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Bank of England Governor Mervyn King's letter to Alistair Darling

By Channel 4 News

Updated on 16 September 2008

Extracts from Mervyn King's letter to the chancellor explaining why inflation has again exceeded the government's 2 per cent target.

"Dear Chancellor

"In June I wrote an open letter to you when CPI inflation moved more that one percentage point above the 2% target. In that letter, I noted that inflation was likely to rise further and remain well above the target for a period of about a year or so.

"As a result, I expected to write a sequence of open letters to you - at three monthly intervals - as specified in the terms of the remit you have given to the Monetary Policy Committee."

Why has inflation moved away from the target?

"Inflation has risen sharply this year, from 2.1% in December, to 4.7% in August. Inflation is ultimately determined by the pressure of money spending on capacity, which is controlled by monetary policy. But, other factors both here and in the rest of the world can have temporary implications for inflation.

"As I highlighted in my letter in June, over the past year, there have been sharp, largely unanticipated, increases in the price of energy and food, reflecting developments in the global balance of demand and supply for these commodities.

"..The fall in the value of sterling pushes up on import price inflation, which, in the latest data for the second quarter of 2008 was around 12% - its fastest rate of growth in over twenty years. Import price inflation is likely to remain high as the effects of the exchange rate continue to pass through."

Over what period does the MPC expect inflation to return to the target?

"In the absence of further unexpected increases in energy and commodity prices, inflation should peak soon. Nevertheless, each monthly change in food, energy and import prices will, by altering the overall price level, affect the official twelve-month measure of inflation for a year.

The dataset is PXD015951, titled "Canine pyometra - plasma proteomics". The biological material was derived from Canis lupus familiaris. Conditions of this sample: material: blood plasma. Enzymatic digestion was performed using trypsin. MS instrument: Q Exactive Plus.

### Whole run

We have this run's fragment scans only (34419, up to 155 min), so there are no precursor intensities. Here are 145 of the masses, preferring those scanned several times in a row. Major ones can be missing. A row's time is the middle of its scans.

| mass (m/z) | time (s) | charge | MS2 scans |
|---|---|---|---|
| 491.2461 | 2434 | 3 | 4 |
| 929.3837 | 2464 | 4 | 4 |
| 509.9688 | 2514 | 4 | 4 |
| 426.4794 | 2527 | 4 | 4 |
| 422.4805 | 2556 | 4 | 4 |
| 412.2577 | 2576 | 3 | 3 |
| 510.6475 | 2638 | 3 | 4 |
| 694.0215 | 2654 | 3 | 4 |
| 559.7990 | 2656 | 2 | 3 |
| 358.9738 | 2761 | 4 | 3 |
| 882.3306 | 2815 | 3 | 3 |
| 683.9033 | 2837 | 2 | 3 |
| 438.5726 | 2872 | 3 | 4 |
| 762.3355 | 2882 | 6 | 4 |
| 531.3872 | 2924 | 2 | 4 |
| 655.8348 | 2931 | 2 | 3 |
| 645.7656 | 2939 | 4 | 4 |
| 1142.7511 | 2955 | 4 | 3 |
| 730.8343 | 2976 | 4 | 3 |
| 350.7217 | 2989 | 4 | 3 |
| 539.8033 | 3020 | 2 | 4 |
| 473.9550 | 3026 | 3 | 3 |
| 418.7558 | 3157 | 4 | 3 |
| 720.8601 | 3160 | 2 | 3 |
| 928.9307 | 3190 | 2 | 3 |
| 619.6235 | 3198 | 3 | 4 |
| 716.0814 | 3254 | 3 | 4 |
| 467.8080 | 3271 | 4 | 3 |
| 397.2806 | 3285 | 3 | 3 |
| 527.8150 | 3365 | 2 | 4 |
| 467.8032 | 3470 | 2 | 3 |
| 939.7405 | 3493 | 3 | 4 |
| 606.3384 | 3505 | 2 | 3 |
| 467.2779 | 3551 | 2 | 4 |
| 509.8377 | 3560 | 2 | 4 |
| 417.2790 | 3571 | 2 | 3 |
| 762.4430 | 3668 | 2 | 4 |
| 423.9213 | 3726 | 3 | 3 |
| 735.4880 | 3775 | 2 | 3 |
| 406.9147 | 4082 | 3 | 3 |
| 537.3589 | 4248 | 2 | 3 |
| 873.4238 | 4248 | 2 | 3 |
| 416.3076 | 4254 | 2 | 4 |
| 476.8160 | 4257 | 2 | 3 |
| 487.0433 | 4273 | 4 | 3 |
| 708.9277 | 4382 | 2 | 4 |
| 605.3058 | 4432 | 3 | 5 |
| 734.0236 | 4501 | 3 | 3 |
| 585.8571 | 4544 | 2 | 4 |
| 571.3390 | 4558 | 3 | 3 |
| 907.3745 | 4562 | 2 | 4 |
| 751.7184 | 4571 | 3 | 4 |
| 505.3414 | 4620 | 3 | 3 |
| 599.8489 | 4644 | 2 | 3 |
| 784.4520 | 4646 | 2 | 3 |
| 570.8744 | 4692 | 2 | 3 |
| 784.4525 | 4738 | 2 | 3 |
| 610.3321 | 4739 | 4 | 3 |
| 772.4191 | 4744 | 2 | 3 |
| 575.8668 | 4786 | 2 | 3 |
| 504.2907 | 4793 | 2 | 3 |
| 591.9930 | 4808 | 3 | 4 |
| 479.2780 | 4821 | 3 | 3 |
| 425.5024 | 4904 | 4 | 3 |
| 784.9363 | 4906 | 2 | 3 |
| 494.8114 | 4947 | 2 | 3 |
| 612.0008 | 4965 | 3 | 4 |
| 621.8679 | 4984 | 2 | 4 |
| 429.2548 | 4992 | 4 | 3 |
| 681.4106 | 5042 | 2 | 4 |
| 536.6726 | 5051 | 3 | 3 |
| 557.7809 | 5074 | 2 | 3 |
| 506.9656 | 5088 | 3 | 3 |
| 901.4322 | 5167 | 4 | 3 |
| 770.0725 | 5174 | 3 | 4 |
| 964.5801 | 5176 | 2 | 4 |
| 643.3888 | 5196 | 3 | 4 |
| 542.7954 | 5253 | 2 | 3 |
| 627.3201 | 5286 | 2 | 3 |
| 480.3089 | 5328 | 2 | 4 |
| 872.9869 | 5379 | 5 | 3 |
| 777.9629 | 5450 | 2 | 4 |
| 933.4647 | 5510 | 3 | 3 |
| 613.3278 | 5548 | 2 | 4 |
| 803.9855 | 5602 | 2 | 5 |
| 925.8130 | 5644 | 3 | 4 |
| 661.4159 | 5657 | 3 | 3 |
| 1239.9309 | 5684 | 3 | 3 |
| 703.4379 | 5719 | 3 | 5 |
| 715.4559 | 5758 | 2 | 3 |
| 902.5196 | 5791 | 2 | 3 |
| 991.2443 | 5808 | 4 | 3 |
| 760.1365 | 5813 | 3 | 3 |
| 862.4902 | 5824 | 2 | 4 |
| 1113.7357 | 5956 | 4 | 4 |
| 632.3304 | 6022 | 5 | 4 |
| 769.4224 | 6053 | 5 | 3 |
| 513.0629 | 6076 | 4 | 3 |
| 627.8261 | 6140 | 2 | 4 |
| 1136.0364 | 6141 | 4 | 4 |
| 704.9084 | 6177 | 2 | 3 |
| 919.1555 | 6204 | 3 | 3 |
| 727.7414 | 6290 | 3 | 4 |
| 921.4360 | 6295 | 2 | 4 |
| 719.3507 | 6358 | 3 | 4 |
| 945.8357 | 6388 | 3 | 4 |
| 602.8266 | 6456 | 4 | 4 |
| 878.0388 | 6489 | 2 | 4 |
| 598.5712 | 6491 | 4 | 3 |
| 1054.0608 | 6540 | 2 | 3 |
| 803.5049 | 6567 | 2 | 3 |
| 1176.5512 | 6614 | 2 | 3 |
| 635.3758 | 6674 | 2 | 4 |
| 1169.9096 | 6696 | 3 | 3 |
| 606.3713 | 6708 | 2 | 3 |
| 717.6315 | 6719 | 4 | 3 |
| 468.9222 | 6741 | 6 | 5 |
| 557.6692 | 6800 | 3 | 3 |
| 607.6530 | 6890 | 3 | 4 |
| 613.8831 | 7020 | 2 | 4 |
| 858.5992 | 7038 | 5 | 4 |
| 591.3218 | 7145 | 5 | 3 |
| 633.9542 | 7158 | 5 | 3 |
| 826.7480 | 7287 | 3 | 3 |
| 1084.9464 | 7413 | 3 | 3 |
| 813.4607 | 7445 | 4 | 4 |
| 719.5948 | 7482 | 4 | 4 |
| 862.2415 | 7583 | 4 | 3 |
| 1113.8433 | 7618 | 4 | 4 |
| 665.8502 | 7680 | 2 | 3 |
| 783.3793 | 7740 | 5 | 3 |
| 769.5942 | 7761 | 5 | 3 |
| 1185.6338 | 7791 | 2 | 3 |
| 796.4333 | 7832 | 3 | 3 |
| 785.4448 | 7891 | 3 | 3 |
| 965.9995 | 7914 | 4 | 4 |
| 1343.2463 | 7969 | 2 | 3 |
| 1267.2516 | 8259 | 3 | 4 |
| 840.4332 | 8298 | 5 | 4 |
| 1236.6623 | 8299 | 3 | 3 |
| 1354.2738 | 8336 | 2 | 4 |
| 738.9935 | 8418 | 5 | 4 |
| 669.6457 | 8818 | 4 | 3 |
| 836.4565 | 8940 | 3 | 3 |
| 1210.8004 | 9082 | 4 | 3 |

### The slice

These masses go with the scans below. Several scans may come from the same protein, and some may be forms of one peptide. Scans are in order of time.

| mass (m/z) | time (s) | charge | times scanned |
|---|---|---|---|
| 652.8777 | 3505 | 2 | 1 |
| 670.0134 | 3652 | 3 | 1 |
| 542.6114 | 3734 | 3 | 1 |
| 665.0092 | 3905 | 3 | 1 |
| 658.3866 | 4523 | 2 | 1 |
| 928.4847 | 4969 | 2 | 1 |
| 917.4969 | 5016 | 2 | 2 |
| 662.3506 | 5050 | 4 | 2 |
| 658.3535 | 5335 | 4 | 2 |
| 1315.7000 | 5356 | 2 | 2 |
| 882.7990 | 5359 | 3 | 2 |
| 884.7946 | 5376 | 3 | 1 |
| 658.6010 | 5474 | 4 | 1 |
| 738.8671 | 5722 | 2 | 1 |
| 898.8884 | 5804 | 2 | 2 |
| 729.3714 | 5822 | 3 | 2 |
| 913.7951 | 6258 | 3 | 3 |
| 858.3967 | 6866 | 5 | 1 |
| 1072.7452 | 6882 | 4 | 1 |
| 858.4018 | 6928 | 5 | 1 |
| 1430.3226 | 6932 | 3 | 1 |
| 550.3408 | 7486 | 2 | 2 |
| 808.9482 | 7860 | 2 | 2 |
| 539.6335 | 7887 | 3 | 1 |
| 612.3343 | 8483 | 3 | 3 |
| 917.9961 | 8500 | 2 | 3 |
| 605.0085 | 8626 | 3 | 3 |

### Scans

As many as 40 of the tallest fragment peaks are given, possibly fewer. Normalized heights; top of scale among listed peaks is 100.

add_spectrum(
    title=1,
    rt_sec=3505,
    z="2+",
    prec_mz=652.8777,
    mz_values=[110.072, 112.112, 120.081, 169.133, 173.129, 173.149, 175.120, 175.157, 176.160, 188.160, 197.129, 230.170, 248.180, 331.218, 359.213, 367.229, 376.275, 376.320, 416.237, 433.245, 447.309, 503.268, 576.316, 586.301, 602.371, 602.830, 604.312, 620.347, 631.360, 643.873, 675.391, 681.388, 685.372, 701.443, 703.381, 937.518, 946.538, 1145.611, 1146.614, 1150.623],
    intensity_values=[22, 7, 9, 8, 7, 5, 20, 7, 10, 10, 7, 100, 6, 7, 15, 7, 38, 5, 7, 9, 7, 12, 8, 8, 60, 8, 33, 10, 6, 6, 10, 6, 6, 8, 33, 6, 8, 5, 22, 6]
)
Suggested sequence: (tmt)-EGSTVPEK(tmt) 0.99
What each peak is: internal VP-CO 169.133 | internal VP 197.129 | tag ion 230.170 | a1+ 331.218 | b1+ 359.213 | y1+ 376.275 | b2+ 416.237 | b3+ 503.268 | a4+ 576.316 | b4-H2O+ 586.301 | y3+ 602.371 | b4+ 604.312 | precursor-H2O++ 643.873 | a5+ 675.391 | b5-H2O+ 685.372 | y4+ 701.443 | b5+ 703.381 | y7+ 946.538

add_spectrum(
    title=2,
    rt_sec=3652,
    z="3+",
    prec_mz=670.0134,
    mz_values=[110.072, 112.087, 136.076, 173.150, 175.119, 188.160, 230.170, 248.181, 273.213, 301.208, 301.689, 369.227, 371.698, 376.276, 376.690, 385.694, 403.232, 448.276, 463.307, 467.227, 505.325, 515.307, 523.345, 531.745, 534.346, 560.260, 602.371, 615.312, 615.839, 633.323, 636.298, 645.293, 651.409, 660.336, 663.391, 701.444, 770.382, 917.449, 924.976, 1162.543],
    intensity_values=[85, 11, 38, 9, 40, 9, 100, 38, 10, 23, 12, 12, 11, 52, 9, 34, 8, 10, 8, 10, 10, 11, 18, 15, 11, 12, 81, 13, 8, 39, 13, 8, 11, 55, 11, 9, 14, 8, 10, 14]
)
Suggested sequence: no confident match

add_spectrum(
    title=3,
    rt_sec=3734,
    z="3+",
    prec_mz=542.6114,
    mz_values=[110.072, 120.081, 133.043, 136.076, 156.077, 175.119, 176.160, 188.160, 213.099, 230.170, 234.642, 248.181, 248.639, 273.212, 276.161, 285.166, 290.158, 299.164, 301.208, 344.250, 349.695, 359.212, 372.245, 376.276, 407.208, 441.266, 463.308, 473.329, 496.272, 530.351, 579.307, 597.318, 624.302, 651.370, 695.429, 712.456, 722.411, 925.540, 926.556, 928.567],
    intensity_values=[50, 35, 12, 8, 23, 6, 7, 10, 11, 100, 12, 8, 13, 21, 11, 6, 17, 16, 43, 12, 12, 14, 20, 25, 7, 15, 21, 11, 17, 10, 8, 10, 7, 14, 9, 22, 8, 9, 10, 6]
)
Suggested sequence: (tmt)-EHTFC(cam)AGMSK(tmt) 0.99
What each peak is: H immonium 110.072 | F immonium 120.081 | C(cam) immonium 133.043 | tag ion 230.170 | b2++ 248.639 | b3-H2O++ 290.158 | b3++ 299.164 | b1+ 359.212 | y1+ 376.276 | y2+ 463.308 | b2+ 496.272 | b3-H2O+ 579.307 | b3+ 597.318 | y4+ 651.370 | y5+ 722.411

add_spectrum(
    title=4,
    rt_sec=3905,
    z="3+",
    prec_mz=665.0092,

"So CPI inflation is likely to remain markedly above the target until well into 2009, particularly if the recent depreciation of sterling is sustained. I continue to expect, therefore, that I will be writing further open letters to you over the next year."

What policy action are we taking?

"..the Committee has become firmer in its belief that a period of muted economic growth is necessary to dampen pressures on prices and wages and return inflation to the target in the medium term. But it is also aware that the slowdown in activity that is already in train could, if severe, result in inflation falling below the target in the medium term.

"Each month, the MPC sets Bank Rate on the basis of a fresh assessment of the balance of risks to CPI inflation around the target, using all of the available information. To date, the assessment has been that the risks around the target remain finely balanced, which explains why the MPC has maintained Bank Rate at 5% at each of its meetings since my previous letter to you."

How does this approach meet the Government's monetary policy objectives?

"Over the past decade, inflation has been low and stable. Volatility in commodity, energy and import prices may mean that inflation will be less stable in the future but it does not mean that inflation will persist at a higher rate. The actions of the Committee will ensure that the present rise in inflation is temporary and that it returns to the 2% target.

"In the short term, this commitment should give those setting prices and wages confidence that inflation will be close to the target in the future. That will minimise the slowdown in economic activity that will be necessary to ensure that inflation does indeed fall back to the target.

"In the longer term, price stability, as your remit to us states, is "a precondition for high and stable levels of growth and employment". The prolonged periods of subdued economic growth and high unemployment, needed in the past to reduce inflation from persistently high levels, deterred investment and contributed to poor economic performance over a longer period."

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